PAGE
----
|1||Archive of "Bayesian filter", Webopedia Computer Dictionary [online], Jul. 20, 2004, 2 pages, [Retrieved on Jan. 5, 2009] Retrieved from the Internet: <URL: http://web.archive.org/web/20040725075627/http://www.webopedia.com/TERM/B/Bayesian-filter.html>.|
|2||Hindocha et al., "Malicious Threats and Vulnerabilities in Instant Messaging", Virus Bulletin International Conference, Sep. 2003, 24 pages, Virus Bulletin, Ltd.|
|3||Hindocha, N., "Instant Insecurity: Security Issues of Instant Messaging", SecurityFocus.com Website [online], Jan. 13, 2003, 9 pages, [Retrieved on Mar. 17, 2009] Retrieved from the Internet: <URL:http://www.securityfocus.com/infocus/1657>.|
|4||Oikarinen et al., "Internet Relay Chat Protocol", RFC1459 [online], May 1993, pp. 1-3, 13-15, 32, 65, [Retrieved on Jul. 31, 2008] Retrieved from the Internet: <URL: http://www.faqs.org/ftp/rfc/pdf/rfc1459.txt.pdf>.|
|5||Williamson et al., "Virus Throttling for Instant Messaging", Apr. 28, 2004, 9 pages, HP Labs Bristol, Hewlett-Packard Company, Bristol, UK.|
|Citing Patent||Filing date||Publication date||Applicant||Title|
|US7856090 *||Aug 8, 2005||Dec 21, 2010||Symantec Corporation||Automatic spim detection|
|US8140619 *||Aug 8, 2007||Mar 20, 2012||International Business Machines Corporation||Management of community buddy lists|
|US8484748 *||Dec 14, 2009||Jul 9, 2013||Tencent Tecnology (Shenzhen) Company Limited||Method and device for classifying and processing data in instant messaging system|
|US8689330 *||Sep 5, 2007||Apr 1, 2014||Yahoo! Inc.||Instant messaging malware protection|
|US8732296 *||May 6, 2009||May 20, 2014||Mcafee, Inc.||System, method, and computer program product for redirecting IRC traffic identified utilizing a port-independent algorithm and controlling IRC based malware|
|US8850569 *||Apr 15, 2008||Sep 30, 2014||Trend Micro, Inc.||Instant messaging malware protection|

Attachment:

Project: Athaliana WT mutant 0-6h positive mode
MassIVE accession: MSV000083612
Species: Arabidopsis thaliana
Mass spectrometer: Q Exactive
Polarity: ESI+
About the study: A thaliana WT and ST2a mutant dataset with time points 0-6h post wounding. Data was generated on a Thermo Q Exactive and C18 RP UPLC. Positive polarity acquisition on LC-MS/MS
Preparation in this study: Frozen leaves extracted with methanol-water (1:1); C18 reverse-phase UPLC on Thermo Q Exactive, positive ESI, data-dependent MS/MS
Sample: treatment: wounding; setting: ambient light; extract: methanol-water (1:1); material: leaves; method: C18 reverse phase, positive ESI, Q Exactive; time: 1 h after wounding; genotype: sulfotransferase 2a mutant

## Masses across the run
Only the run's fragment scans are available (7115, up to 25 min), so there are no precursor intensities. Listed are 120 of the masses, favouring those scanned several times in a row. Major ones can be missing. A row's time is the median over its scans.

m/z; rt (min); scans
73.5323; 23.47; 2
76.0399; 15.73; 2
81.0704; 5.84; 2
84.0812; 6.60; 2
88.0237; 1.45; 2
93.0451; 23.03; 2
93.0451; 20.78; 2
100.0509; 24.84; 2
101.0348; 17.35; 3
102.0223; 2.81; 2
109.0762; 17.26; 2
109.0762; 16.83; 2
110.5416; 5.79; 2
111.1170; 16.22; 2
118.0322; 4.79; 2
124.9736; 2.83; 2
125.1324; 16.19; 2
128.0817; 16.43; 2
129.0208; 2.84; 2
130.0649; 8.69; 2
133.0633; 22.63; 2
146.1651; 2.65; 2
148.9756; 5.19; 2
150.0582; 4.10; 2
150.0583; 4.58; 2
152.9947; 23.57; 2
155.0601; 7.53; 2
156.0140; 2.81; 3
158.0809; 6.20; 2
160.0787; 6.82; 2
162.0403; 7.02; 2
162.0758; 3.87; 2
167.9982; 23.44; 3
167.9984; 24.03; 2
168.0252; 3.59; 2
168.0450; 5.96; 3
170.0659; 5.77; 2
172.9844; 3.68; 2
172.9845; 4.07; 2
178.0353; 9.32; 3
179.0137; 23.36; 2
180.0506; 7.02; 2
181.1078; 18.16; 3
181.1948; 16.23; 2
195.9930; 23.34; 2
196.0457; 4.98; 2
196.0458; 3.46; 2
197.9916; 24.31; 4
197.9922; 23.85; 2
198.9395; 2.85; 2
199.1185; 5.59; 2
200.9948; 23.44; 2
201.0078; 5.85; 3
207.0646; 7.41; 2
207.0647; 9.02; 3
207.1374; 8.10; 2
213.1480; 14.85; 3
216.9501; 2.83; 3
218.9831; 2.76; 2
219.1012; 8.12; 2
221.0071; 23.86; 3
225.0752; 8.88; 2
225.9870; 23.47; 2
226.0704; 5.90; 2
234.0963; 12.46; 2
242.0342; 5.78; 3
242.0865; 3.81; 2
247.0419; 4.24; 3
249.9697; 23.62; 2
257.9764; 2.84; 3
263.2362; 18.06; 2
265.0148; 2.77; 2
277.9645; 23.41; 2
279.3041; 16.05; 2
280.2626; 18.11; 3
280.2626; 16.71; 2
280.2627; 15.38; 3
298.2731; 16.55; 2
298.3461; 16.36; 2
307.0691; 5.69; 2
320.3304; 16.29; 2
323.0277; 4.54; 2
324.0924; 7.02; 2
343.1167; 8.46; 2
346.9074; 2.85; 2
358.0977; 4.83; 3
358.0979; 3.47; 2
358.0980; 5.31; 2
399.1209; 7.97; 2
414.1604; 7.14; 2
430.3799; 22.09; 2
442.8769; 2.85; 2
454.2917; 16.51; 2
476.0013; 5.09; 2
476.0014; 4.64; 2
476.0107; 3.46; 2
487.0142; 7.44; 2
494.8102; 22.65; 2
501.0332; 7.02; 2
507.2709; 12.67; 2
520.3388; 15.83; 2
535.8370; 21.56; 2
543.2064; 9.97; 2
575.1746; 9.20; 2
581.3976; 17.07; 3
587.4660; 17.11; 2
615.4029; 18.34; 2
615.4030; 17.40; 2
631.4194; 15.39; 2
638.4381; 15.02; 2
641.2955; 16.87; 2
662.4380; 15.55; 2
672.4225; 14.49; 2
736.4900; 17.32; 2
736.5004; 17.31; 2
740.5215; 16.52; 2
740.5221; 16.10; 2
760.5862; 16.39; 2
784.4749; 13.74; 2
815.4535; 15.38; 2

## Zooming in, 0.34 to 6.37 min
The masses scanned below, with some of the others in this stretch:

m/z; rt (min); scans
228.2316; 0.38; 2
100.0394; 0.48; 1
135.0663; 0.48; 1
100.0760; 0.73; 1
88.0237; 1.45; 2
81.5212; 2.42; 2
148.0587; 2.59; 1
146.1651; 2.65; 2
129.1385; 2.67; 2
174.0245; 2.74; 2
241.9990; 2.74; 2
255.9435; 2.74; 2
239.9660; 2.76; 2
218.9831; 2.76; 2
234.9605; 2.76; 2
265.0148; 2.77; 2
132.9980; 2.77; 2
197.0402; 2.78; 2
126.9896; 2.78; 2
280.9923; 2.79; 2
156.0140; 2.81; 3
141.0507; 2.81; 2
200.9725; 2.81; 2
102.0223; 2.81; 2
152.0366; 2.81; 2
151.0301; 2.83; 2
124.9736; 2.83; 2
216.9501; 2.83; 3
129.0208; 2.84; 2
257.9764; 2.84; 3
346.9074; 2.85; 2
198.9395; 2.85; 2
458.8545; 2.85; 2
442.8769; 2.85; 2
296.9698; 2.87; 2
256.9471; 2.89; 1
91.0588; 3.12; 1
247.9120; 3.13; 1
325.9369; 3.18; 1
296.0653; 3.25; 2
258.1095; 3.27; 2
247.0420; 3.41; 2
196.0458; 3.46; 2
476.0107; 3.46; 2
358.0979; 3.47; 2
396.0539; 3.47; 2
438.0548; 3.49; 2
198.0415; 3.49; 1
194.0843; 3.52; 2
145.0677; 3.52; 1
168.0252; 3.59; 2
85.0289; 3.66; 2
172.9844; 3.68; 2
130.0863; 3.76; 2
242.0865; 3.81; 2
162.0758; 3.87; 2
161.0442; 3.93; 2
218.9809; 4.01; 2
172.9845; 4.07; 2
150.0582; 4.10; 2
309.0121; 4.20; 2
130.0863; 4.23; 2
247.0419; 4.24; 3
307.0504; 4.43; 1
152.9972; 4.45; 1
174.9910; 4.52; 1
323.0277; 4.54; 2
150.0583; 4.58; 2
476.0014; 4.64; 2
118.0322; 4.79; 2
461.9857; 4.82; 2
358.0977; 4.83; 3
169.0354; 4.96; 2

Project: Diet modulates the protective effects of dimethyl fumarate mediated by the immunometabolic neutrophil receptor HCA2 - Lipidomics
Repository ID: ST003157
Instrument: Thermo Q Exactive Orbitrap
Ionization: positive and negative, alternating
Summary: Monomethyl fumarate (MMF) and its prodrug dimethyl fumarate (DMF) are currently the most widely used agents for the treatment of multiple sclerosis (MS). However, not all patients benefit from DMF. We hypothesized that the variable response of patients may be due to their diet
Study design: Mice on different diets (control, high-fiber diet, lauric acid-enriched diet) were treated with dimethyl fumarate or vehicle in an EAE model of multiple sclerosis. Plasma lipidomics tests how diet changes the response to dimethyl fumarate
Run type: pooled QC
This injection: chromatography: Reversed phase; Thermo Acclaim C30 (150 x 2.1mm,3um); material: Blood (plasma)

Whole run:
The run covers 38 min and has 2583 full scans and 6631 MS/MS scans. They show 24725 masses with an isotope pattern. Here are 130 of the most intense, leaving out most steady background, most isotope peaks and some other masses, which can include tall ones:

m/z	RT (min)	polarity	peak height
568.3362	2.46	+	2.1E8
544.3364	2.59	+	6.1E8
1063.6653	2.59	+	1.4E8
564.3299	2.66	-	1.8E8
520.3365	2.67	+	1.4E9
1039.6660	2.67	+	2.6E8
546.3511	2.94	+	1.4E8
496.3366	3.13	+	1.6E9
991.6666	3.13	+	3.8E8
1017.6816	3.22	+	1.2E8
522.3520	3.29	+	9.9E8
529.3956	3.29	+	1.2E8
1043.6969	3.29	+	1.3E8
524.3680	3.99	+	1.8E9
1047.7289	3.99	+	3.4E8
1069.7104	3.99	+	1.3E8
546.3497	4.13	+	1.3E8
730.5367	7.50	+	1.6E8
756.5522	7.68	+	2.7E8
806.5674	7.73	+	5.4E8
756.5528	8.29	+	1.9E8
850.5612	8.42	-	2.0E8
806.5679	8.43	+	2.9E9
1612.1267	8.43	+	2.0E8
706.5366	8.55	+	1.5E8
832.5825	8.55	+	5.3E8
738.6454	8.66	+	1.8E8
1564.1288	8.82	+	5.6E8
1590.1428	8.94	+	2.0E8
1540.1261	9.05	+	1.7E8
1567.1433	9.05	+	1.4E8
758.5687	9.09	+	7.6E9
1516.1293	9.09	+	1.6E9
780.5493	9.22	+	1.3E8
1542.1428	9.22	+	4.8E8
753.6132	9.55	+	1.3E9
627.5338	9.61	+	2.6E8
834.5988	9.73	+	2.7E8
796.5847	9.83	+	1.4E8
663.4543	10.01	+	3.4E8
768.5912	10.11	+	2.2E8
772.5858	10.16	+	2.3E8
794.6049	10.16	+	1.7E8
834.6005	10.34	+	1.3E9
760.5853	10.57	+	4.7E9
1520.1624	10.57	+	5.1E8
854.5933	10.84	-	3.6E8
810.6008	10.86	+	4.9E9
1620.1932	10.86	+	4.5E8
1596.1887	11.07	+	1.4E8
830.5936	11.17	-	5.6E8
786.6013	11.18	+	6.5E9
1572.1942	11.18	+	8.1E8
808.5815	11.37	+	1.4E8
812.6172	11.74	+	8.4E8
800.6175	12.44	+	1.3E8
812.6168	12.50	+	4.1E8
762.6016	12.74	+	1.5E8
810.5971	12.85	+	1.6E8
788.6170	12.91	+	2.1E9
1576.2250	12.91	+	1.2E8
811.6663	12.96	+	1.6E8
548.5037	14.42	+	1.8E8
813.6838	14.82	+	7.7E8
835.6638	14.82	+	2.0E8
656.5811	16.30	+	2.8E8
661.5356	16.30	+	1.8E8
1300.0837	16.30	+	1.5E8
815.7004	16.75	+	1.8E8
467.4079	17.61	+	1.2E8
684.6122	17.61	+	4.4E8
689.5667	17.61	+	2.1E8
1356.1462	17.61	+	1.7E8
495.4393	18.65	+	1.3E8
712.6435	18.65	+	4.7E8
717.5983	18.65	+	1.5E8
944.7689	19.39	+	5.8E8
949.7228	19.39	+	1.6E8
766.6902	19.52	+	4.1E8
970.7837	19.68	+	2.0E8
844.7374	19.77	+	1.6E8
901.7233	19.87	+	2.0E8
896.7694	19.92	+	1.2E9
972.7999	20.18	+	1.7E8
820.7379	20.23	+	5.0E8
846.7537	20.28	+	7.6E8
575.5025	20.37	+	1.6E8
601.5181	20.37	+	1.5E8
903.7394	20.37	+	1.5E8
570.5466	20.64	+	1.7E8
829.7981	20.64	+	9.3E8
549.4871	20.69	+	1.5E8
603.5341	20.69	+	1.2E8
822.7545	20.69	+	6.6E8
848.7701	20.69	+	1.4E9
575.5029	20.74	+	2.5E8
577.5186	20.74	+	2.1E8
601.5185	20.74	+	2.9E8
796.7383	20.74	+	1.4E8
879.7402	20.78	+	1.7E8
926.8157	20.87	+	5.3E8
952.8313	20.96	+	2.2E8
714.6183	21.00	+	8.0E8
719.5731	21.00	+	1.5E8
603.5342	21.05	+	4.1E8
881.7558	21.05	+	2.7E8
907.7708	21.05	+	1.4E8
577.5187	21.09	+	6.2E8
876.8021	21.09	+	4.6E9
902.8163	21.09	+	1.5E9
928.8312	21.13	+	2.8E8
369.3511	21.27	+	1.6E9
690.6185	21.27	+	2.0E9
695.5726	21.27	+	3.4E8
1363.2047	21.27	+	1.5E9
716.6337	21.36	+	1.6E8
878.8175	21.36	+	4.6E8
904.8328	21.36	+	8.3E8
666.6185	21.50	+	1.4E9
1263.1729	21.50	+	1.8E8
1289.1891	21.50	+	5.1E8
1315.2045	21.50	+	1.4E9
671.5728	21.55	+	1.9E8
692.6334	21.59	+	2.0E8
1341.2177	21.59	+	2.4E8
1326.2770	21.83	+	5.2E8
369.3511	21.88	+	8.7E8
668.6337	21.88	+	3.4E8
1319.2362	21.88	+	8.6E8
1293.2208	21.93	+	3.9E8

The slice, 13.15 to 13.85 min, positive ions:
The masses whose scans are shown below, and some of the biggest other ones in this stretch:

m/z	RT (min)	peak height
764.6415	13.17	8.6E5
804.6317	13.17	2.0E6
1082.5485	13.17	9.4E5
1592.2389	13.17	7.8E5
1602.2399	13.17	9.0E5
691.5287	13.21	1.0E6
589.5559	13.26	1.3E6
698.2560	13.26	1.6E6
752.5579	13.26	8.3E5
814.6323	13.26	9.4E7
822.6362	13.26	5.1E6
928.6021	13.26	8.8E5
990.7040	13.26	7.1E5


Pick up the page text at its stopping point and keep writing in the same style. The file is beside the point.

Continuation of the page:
|US9319420||Jun 8, 2012||Apr 19, 2016||United Services Automobile Association (Usaa)||Cyber intelligence clearinghouse|
|US20090043843 *||Aug 8, 2007||Feb 12, 2009||Milewski Allen E||Management of Community Buddy Lists|
|US20090064335 *||Sep 5, 2007||Mar 5, 2009||Yahoo! Inc.||Instant messaging malware protection|
|US20100095385 *||Dec 14, 2009||Apr 15, 2010||Tencent Technology (Shenzhen) Company Limited||Method And Device For Classifying And Processing Data In Instant Messaging System|
|WO2016043739A1 *||Sep 17, 2014||Mar 24, 2016||Resurgo, Llc||Heterogeneous sensors for network defense|
|International Classification||H04L9/32, G06F12/14|
|Cooperative Classification||H04L63/1491, H04L51/04, H04L51/12, H04L12/581, H04L63/145, H04L12/585|
|European Classification||H04L63/14D, H04L51/04, H04L51/12, H04L12/58B, H04L12/58F|
|Nov 8, 2005||AS||Assignment|
Owner name: IMLOGIC, INC., MASSACHUSETTS
Free format text: ASSIGNMENT OF ASSIGNORS INTEREST;ASSIGNORS:DESOUZA, FRANCIS AURELIO;SAKODA, JON;GILLILAND, ARTHUR WILLIAM;AND OTHERS;REEL/FRAME:017192/0583;SIGNING DATES FROM 20051019 TO 20051020
|Apr 18, 2007||AS||Assignment|
Owner name: SYMANTEC CORPORATION, CALIFORNIA
Free format text: ASSIGNMENT OF ASSIGNORS INTEREST;ASSIGNOR:IMLOGIC;REEL/FRAME:019178/0363
Effective date: 20070322
|Jan 5, 2010||CC||Certificate of correction|
|Apr 8, 2013||FPAY||Fee payment|
Year of fee payment: 4